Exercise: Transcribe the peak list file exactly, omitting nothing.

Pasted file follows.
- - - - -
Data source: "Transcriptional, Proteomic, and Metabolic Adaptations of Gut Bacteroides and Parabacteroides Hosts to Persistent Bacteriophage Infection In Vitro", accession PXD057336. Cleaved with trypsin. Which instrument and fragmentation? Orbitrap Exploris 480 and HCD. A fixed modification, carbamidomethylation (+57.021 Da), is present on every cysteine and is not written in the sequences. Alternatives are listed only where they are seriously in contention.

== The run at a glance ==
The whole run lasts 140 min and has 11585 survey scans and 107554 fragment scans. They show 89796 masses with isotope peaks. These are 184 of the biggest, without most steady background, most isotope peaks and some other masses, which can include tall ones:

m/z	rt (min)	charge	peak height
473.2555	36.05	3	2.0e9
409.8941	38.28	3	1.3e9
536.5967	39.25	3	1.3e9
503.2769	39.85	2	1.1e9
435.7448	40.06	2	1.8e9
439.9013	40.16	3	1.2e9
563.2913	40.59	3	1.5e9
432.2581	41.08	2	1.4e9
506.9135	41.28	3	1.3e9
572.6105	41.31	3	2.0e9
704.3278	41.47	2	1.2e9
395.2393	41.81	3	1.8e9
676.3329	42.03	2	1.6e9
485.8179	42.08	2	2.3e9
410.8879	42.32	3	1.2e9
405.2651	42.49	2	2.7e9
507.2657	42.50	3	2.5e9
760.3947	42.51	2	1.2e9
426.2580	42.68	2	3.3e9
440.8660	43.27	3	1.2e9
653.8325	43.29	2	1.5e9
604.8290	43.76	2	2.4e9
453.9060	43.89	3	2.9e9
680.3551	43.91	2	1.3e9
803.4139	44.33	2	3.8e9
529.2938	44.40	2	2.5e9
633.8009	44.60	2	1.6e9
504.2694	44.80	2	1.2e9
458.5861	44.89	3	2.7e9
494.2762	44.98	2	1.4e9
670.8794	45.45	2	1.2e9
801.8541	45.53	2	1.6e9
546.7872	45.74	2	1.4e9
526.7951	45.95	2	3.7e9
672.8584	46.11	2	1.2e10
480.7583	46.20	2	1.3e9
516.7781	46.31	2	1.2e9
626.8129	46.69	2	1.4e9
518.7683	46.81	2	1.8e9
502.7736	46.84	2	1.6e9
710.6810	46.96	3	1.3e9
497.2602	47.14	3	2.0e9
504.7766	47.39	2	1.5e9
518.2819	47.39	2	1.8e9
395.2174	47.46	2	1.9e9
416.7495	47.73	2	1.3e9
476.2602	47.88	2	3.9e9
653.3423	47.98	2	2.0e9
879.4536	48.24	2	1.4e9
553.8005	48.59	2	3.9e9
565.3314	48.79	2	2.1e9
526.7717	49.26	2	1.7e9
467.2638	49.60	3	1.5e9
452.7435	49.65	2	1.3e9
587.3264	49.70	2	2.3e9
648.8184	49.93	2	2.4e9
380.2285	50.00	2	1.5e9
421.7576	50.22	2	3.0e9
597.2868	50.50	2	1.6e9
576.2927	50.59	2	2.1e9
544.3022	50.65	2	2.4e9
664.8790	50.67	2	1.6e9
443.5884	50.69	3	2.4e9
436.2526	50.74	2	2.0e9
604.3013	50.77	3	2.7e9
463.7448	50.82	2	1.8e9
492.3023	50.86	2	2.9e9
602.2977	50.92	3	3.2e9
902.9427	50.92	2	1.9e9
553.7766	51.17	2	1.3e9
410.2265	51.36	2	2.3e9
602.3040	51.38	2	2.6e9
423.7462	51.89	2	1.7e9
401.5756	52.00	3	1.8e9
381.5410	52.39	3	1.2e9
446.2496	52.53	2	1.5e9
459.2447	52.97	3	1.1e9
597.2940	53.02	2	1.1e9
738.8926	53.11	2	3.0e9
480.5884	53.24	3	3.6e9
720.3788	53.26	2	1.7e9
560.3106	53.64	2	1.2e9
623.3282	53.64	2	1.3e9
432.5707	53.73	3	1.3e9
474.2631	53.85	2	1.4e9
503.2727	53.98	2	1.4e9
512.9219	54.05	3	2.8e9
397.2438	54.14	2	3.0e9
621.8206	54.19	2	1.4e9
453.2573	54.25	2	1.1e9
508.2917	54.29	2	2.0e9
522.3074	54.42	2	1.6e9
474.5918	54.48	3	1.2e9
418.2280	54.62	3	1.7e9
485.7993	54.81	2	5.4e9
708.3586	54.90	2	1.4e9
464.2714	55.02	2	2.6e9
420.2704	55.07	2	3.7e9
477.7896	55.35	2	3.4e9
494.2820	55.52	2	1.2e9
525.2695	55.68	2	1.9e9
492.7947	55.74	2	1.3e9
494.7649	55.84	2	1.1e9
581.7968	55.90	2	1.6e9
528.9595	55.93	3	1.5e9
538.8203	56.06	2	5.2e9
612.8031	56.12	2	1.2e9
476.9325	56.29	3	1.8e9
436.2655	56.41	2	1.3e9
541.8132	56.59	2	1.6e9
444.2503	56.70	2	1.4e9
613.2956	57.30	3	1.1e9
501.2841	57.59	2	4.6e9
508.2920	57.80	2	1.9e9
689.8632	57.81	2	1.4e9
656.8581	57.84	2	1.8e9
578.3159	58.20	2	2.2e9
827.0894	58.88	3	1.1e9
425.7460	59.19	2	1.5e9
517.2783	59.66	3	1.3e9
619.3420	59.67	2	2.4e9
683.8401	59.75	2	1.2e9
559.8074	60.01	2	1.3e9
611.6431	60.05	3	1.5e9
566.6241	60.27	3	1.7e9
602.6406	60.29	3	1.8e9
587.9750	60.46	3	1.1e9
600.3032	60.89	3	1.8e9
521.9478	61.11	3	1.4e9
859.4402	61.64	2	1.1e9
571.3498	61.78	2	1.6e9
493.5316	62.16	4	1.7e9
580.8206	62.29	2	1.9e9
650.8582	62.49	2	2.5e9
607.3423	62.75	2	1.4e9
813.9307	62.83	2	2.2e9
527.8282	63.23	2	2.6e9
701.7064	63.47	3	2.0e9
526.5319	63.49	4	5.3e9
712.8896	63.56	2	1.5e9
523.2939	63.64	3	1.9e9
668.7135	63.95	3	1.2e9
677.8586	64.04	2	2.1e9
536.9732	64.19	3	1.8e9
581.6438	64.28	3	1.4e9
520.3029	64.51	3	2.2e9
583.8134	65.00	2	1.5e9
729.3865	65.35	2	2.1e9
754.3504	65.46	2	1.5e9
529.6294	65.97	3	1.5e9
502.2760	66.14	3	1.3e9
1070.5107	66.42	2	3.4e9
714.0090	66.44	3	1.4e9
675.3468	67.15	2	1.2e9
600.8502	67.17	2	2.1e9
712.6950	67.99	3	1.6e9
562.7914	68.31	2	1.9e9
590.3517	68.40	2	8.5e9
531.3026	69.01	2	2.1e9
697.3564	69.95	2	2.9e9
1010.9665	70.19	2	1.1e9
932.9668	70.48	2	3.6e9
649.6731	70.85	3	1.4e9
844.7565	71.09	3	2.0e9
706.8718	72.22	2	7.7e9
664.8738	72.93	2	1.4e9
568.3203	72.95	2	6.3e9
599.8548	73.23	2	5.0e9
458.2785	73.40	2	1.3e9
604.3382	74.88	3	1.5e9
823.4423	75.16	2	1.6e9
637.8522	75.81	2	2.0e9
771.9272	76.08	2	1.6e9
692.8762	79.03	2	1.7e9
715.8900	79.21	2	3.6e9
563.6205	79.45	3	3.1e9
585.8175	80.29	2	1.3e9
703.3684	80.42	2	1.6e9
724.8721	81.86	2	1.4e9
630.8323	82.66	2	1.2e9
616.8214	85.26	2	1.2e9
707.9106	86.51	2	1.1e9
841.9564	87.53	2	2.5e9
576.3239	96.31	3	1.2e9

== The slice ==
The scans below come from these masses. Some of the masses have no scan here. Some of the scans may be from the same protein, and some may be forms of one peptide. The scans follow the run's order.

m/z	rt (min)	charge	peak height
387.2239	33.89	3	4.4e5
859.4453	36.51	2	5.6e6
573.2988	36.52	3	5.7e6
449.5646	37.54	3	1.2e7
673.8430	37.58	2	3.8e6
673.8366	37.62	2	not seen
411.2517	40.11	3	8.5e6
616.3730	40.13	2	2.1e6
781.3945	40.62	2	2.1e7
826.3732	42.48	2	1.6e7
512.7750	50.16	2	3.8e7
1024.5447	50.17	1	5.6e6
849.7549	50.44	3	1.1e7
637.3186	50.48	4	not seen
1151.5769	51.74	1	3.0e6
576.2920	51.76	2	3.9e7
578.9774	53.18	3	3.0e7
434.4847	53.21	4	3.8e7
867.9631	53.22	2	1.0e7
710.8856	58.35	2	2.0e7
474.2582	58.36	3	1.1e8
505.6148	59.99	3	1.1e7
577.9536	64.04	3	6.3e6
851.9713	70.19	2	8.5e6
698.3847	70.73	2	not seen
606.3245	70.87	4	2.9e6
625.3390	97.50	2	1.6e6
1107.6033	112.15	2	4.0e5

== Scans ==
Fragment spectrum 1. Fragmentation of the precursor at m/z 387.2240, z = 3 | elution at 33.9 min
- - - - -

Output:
Data source: "Transcriptional, Proteomic, and Metabolic Adaptations of Gut Bacteroides and Parabacteroides Hosts to Persistent Bacteriophage Infection In Vitro", accession PXD057336. Cleaved with trypsin. Which instrument and fragmentation? Orbitrap Exploris 480 and HCD. A fixed modification, carbamidomethylation (+57.021 Da), is present on every cysteine and is not written in the sequences. Alternatives are listed only where they are seriously in contention.

== The run at a glance ==
The whole run lasts 140 min and has 11585 survey scans and 107554 fragment scans. They show 89796 masses with isotope peaks. These are 184 of the biggest, without most steady background, most isotope peaks and some other masses, which can include tall ones:

m/z	rt (min)	charge	peak height
473.2555	36.05	3	2.0e9
409.8941	38.28	3	1.3e9
536.5967	39.25	3	1.3e9
503.2769	39.85	2	1.1e9
435.7448	40.06	2	1.8e9
439.9013	40.16	3	1.2e9
563.2913	40.59	3	1.5e9
432.2581	41.08	2	1.4e9
506.9135	41.28	3	1.3e9
572.6105	41.31	3	2.0e9
704.3278	41.47	2	1.2e9
395.2393	41.81	3	1.8e9
676.3329	42.03	2	1.6e9
485.8179	42.08	2	2.3e9
410.8879	42.32	3	1.2e9
405.2651	42.49	2	2.7e9
507.2657	42.50	3	2.5e9
760.3947	42.51	2	1.2e9
426.2580	42.68	2	3.3e9
440.8660	43.27	3	1.2e9
653.8325	43.29	2	1.5e9
604.8290	43.76	2	2.4e9
453.9060	43.89	3	2.9e9
680.3551	43.91	2	1.3e9
803.4139	44.33	2	3.8e9
529.2938	44.40	2	2.5e9
633.8009	44.60	2	1.6e9
504.2694	44.80	2	1.2e9
458.5861	44.89	3	2.7e9
494.2762	44.98	2	1.4e9
670.8794	45.45	2	1.2e9
801.8541	45.53	2	1.6e9
546.7872	45.74	2	1.4e9
526.7951	45.95	2	3.7e9
672.8584	46.11	2	1.2e10
480.7583	46.20	2	1.3e9
516.7781	46.31	2	1.2e9
626.8129	46.69	2	1.4e9
518.7683	46.81	2	1.8e9
502.7736	46.84	2	1.6e9
710.6810	46.96	3	1.3e9
497.2602	47.14	3	2.0e9
504.7766	47.39	2	1.5e9
518.2819	47.39	2	1.8e9
395.2174	47.46	2	1.9e9
416.7495	47.73	2	1.3e9
476.2602	47.88	2	3.9e9
653.3423	47.98	2	2.0e9
879.4536	48.24	2	1.4e9
553.8005	48.59	2	3.9e9
565.3314	48.79	2	2.1e9
526.7717	49.26	2	1.7e9
467.2638	49.60	3	1.5e9
452.7435	49.65	2	1.3e9
587.3264	49.70	2	2.3e9
648.8184	49.93	2	2.4e9
380.2285	50.00	2	1.5e9
421.7576	50.22	2	3.0e9
597.2868	50.50	2	1.6e9
576.2927	50.59	2	2.1e9
544.3022	50.65	2	2.4e9
664.8790	50.67	2	1.6e9
443.5884	50.69	3	2.4e9
436.2526	50.74	2	2.0e9
604.3013	50.77	3	2.7e9
463.7448	50.82	2	1.8e9
492.3023	50.86	2	2.9e9
602.2977	50.92	3	3.2e9
902.9427	50.92	2	1.9e9
553.7766	51.17	2	1.3e9
410.2265	51.36	2	2.3e9
602.3040	51.38	2	2.6e9
423.7462	51.89	2	1.7e9
401.5756	52.00	3	1.8e9
381.5410	52.39	3	1.2e9
446.2496	52.53	2	1.5e9
459.2447	52.97	3	1.1e9
597.2940	53.02	2	1.1e9
738.8926	53.11	2	3.0e9
480.5884	53.24	3	3.6e9
720.3788	53.26	2	1.7e9
560.3106	53.64	2	1.2e9
623.3282	53.64	2	1.3e9
432.5707	53.73	3	1.3e9
474.2631	53.85	2	1.4e9
503.2727	53.98	2	1.4e9
512.9219	54.05	3	2.8e9
397.2438	54.14	2	3.0e9
621.8206	54.19	2	1.4e9
453.2573	54.25	2	1.1e9
508.2917	54.29	2	2.0e9
522.3074	54.42	2	1.6e9
474.5918	54.48	3	1.2e9
418.2280	54.62	3	1.7e9
485.7993	54.81	2	5.4e9
708.3586	54.90	2	1.4e9
464.2714	55.02	2	2.6e9
420.2704	55.07	2	3.7e9
477.7896	55.35	2	3.4e9
494.2820	55.52	2	1.2e9
525.2695	55.68	2	1.9e9
492.7947	55.74	2	1.3e9
494.7649	55.84	2	1.1e9
581.7968	55.90	2	1.6e9
528.9595	55.93	3	1.5e9
538.8203	56.06	2	5.2e9
612.8031	56.12	2	1.2e9
476.9325	56.29	3	1.8e9
436.2655	56.41	2	1.3e9
541.8132	56.59	2	1.6e9
444.2503	56.70	2	1.4e9
613.2956	57.30	3	1.1e9
501.2841	57.59	2	4.6e9
508.2920	57.80	2	1.9e9
689.8632	57.81	2	1.4e9
656.8581	57.84	2	1.8e9
578.3159	58.20	2	2.2e9
827.0894	58.88	3	1.1e9
425.7460	59.19	2	1.5e9
517.2783	59.66	3	1.3e9
619.3420	59.67	2	2.4e9
683.8401	59.75	2	1.2e9
559.8074	60.01	2	1.3e9
611.6431	60.05	3	1.5e9
566.6241	60.27	3	1.7e9
602.6406	60.29	3	1.8e9
587.9750	60.46	3	1.1e9
600.3032	60.89	3	1.8e9
521.9478	61.11	3	1.4e9
859.4402	61.64	2	1.1e9
571.3498	61.78	2	1.6e9
493.5316	62.16	4	1.7e9
580.8206	62.29	2	1.9e9
650.8582	62.49	2	2.5e9
607.3423	62.75	2	1.4e9
813.9307	62.83	2	2.2e9
527.8282	63.23	2	2.6e9
701.7064	63.47	3	2.0e9
526.5319	63.49	4	5.3e9
712.8896	63.56	2	1.5e9
523.2939	63.64	3	1.9e9
668.7135	63.95	3	1.2e9
677.8586	64.04	2	2.1e9
536.9732	64.19	3	1.8e9
581.6438	64.28	3	1.4e9
520.3029	64.51	3	2.2e9
583.8134	65.00	2	1.5e9
729.3865	65.35	2	2.1e9
754.3504	65.46	2	1.5e9
529.6294	65.97	3	1.5e9
502.2760	66.14	3	1.3e9
1070.5107	66.42	2	3.4e9
714.0090	66.44	3	1.4e9
675.3468	67.15	2	1.2e9
600.8502	67.17	2	2.1e9
712.6950	67.99	3	1.6e9
562.7914	68.31	2	1.9e9
590.3517	68.40	2	8.5e9
531.3026	69.01	2	2.1e9
697.3564	69.95	2	2.9e9
1010.9665	70.19	2	1.1e9
932.9668	70.48	2	3.6e9
649.6731	70.85	3	1.4e9
844.7565	71.09	3	2.0e9
706.8718	72.22	2	7.7e9
664.8738	72.93	2	1.4e9
568.3203	72.95	2	6.3e9
599.8548	73.23	2	5.0e9
458.2785	73.40	2	1.3e9
604.3382	74.88	3	1.5e9
823.4423	75.16	2	1.6e9
637.8522	75.81	2	2.0e9
771.9272	76.08	2	1.6e9
692.8762	79.03	2	1.7e9
715.8900	79.21	2	3.6e9
563.6205	79.45	3	3.1e9
585.8175	80.29	2	1.3e9
703.3684	80.42	2	1.6e9
724.8721	81.86	2	1.4e9
630.8323	82.66	2	1.2e9
616.8214	85.26	2	1.2e9
707.9106	86.51	2	1.1e9
841.9564	87.53	2	2.5e9
576.3239	96.31	3	1.2e9

== The slice ==
The scans below come from these masses. Some of the masses have no scan here. Some of the scans may be from the same protein, and some may be forms of one peptide. The scans follow the run's order.

m/z	rt (min)	charge	peak height
387.2239	33.89	3	4.4e5
859.4453	36.51	2	5.6e6
573.2988	36.52	3	5.7e6
449.5646	37.54	3	1.2e7
673.8430	37.58	2	3.8e6
673.8366	37.62	2	not seen
411.2517	40.11	3	8.5e6
616.3730	40.13	2	2.1e6
781.3945	40.62	2	2.1e7
826.3732	42.48	2	1.6e7
512.7750	50.16	2	3.8e7
1024.5447	50.17	1	5.6e6
849.7549	50.44	3	1.1e7
637.3186	50.48	4	not seen
1151.5769	51.74	1	3.0e6
576.2920	51.76	2	3.9e7
578.9774	53.18	3	3.0e7
434.4847	53.21	4	3.8e7
867.9631	53.22	2	1.0e7
710.8856	58.35	2	2.0e7
474.2582	58.36	3	1.1e8
505.6148	59.99	3	1.1e7
577.9536	64.04	3	6.3e6
851.9713	70.19	2	8.5e6
698.3847	70.73	2	not seen
606.3245	70.87	4	2.9e6
625.3390	97.50	2	1.6e6
1107.6033	112.15	2	4.0e5

== Scans ==
Fragment spectrum 1. Fragmentation of the precursor at m/z 387.2240, z = 3 | elution at 33.9 min